It’s amazing how effectively The Flash avoided being compromised towards the end of this season, even after losing three planned episodes to the COVID-19 production shutdowns, which are now being moved into the upcoming Season Seven. Despite the great arch-villains, inspired new narrative structure, and surprisingly satisfying premature ending to Season Six of The Flash however, the season does still have a few problems, which ultimately hold it back from recapturing the spectacular storytelling momentum from Season One and Season Two. Chief among these problems are that the new Team Flash members of Season Six aren’t too interesting. Tom Cavanagh is stuck playing yet another new Harrison Wells doppelganger in Season Six most notably, that being Nash Wells, a multiversal explorer that eventually ends up unleashing the Anti-Monitor, the central threat behind Crisis on Infinite Earths, and the total destruction of the old, pre-Crisis live-action DC Multiverse. This is an interesting idea, but Nash is a disappointingly uninteresting Wells doppelganger. Even Nash’s time as ‘Pariah’, a key Crisis on Infinite Earths personality that dates all the way back to the original 1980’s story arc of the same name from DC Comics lore, ultimately feels like a waste, failing to contribute much to the crossover, beyond a Deus Ex Machina device.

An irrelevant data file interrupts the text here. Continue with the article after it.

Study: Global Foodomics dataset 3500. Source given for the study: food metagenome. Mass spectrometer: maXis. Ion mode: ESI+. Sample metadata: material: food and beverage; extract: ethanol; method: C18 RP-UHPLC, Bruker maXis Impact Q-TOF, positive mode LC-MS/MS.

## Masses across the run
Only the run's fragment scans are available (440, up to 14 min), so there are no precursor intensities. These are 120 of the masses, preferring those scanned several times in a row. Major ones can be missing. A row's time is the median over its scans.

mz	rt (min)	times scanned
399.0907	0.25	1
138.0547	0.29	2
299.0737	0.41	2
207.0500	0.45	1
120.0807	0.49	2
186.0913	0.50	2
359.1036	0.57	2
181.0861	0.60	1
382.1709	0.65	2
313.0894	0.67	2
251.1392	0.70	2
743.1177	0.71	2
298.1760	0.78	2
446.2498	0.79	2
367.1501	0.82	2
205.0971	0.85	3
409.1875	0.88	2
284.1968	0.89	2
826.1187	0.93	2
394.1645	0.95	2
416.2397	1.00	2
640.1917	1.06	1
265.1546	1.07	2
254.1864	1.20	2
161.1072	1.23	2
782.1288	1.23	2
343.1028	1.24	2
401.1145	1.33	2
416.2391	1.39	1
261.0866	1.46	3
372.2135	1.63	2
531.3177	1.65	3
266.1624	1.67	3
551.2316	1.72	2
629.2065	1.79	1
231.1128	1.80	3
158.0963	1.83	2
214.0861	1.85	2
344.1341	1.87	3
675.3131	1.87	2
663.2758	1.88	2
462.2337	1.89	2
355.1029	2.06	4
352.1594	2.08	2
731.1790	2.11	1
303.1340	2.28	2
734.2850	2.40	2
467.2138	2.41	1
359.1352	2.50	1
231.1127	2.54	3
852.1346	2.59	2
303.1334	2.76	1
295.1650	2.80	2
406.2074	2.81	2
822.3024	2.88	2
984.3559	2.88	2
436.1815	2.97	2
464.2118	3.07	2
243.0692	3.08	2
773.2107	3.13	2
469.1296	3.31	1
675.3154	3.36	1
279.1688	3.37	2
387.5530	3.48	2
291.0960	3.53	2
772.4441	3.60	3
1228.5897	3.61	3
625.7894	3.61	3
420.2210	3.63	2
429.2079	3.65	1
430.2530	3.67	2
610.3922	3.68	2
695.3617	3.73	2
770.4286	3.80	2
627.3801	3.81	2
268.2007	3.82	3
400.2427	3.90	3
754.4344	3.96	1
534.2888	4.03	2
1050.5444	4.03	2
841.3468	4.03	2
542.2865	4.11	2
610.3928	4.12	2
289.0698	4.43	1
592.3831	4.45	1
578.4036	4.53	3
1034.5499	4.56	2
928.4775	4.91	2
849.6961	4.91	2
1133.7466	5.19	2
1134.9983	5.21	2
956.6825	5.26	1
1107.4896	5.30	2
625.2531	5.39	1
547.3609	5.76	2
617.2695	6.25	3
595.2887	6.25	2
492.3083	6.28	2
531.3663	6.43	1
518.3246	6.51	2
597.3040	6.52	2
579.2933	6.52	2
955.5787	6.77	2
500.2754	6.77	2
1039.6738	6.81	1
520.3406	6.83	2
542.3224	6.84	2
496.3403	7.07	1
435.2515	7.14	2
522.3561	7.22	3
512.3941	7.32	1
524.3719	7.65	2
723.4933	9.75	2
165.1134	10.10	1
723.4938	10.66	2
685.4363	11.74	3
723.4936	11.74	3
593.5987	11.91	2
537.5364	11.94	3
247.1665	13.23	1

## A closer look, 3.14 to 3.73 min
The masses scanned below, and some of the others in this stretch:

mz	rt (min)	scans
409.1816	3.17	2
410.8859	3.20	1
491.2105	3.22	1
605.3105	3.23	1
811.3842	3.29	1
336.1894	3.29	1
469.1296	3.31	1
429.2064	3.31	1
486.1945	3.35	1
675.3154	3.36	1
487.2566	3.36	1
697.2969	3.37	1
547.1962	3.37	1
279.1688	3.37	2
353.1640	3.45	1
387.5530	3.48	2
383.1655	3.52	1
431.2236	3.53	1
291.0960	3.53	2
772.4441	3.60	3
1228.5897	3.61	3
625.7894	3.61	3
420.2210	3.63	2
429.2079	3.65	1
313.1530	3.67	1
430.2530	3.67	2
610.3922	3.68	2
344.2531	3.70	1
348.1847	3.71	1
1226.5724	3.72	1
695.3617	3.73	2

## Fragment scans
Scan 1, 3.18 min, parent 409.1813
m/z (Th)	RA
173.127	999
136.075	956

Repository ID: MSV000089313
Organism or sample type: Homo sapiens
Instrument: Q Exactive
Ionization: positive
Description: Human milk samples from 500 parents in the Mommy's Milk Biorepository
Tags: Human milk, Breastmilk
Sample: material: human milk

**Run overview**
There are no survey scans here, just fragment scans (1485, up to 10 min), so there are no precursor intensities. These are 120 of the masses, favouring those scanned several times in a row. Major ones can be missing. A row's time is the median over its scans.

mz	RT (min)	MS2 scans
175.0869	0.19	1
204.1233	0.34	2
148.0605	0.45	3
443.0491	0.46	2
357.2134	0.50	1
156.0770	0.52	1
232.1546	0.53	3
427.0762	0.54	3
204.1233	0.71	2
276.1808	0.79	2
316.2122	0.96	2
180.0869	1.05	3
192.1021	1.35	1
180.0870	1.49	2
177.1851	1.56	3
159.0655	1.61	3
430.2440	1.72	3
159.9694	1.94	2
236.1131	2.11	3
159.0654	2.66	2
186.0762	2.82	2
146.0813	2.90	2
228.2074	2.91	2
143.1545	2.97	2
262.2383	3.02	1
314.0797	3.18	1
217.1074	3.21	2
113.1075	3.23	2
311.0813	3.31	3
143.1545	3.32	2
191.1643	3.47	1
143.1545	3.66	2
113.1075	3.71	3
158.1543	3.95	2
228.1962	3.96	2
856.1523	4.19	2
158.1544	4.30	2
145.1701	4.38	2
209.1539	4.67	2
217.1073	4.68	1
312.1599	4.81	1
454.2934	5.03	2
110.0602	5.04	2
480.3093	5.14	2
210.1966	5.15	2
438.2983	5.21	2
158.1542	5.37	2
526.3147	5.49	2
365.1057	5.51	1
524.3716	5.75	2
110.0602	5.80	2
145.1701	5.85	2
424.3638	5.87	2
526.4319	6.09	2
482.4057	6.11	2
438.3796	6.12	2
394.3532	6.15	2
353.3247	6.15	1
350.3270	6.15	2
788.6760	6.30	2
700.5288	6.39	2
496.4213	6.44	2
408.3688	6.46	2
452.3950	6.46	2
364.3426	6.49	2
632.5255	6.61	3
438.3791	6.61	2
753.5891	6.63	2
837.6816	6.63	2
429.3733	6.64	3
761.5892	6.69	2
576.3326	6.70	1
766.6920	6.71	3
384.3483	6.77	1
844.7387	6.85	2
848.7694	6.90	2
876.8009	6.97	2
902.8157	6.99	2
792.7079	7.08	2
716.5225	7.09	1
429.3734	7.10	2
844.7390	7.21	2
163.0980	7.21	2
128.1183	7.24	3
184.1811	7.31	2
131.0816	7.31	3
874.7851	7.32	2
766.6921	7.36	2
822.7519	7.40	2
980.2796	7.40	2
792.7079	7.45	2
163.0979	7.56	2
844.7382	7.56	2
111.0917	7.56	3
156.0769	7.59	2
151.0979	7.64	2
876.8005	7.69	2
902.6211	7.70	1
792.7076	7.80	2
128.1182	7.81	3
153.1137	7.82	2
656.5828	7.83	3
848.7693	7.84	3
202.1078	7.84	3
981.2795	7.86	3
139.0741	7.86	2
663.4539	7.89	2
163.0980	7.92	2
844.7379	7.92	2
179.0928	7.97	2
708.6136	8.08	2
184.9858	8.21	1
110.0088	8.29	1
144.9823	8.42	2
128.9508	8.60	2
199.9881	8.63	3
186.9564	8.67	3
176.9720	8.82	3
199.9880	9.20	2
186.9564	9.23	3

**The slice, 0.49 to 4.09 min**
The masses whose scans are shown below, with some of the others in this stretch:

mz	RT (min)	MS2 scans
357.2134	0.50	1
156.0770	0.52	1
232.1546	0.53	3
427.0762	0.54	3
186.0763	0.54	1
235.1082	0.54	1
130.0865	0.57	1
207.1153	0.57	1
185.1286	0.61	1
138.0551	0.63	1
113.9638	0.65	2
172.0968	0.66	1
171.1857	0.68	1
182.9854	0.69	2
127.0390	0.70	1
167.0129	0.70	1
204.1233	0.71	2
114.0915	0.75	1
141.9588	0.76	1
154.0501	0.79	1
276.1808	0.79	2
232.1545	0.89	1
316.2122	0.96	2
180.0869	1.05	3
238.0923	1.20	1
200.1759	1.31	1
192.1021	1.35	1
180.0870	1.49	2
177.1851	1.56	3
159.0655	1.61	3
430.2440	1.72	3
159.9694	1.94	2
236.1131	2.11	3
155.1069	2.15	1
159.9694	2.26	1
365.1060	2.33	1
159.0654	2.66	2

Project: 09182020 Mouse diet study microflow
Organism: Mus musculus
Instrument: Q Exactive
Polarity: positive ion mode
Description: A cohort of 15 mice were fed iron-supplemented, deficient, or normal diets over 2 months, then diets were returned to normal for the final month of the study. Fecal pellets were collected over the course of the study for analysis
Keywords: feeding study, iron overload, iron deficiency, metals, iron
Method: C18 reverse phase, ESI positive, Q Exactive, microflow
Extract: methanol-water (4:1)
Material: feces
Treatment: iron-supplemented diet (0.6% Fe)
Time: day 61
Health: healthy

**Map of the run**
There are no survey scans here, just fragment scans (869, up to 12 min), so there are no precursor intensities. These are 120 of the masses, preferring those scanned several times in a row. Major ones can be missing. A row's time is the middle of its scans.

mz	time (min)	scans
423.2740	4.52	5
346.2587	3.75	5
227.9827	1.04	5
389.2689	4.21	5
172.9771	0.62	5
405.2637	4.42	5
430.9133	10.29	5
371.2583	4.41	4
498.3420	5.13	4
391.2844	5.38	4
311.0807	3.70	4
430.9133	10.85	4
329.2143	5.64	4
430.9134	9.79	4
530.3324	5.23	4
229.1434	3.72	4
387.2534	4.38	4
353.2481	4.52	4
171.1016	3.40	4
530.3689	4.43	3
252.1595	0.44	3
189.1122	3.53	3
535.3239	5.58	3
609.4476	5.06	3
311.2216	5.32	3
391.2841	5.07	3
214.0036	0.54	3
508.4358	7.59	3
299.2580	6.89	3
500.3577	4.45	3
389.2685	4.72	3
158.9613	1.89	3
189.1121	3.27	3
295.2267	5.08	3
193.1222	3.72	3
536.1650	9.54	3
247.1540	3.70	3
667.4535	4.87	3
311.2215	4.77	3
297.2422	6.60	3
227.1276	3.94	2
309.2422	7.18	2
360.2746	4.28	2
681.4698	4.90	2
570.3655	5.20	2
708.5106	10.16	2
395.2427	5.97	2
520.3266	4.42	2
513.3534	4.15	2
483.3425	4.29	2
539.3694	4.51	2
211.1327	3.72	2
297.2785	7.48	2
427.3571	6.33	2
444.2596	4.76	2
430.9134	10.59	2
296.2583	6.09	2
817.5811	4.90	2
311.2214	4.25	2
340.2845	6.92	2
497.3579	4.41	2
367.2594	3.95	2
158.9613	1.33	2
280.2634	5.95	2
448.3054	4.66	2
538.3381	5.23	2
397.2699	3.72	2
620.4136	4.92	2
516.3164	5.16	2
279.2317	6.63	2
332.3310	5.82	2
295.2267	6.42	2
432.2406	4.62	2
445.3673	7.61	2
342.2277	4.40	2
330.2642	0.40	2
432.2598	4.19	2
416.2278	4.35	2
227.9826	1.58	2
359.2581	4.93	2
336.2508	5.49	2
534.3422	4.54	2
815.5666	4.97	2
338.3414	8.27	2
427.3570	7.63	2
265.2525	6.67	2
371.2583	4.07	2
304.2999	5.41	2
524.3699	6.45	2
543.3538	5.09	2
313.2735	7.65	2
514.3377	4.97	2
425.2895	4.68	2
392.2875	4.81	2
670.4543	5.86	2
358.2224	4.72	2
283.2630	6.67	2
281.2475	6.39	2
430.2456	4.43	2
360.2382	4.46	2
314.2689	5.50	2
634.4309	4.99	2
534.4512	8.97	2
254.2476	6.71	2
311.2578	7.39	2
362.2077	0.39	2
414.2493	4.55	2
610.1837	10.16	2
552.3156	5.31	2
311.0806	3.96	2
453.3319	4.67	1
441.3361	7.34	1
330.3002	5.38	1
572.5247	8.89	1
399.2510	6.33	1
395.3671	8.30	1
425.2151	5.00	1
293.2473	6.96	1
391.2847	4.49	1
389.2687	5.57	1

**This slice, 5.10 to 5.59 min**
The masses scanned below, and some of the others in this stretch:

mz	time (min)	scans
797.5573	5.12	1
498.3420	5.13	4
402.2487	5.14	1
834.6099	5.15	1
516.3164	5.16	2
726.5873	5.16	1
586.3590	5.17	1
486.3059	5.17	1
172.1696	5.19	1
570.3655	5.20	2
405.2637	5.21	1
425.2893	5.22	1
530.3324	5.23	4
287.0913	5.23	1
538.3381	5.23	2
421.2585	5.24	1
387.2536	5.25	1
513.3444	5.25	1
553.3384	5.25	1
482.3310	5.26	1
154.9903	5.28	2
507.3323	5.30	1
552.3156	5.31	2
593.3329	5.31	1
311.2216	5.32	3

Likewise, Allegra Garcia, a very minor character from DC Comics lore, ends up becoming a protegee of Iris at the Central City Citizen, Iris’ new independent news outlet. Allegra also happens to be a doppelganger of Nash’s seemingly dead adopted daughter, Maya, which causes some strange tension between the two. None of it ultimately matters though, since Nash and Allegra are both rather dull characters. On this note as well, as much as it’s exciting in concept that The Flash can use the creation of Earth-Prime to re-write some of its less appealing villain storylines of the past, especially considering the show’s alarming habit of rapidly burning through some very high-profile Flash enemies from DC Comics lore, it still feels like the show is a little hamstrung with what it can portray on Earth-Prime in some respects. We’re still getting less interesting versions of familiar villains-of-the-week, like Turtle for example, alongside an entire metahuman villain organization called ‘Black Hole’, which has some decent storylines here and there, but is otherwise saddled with nothing but light-based metahumans among their enforcer ranks at this point, two of which, Ultraviolet and Sunshine, don’t even exist in other DC media, and are made up entirely for this show. Eva McCulloch may be an awesome new villain presence, but her husband, Joseph Carver, the leader of Black Hole, always felt like he was playing second fiddle to his wife, despite Eva spending almost the entire season trapped in a mirror universe, or, “Mirrorverse.”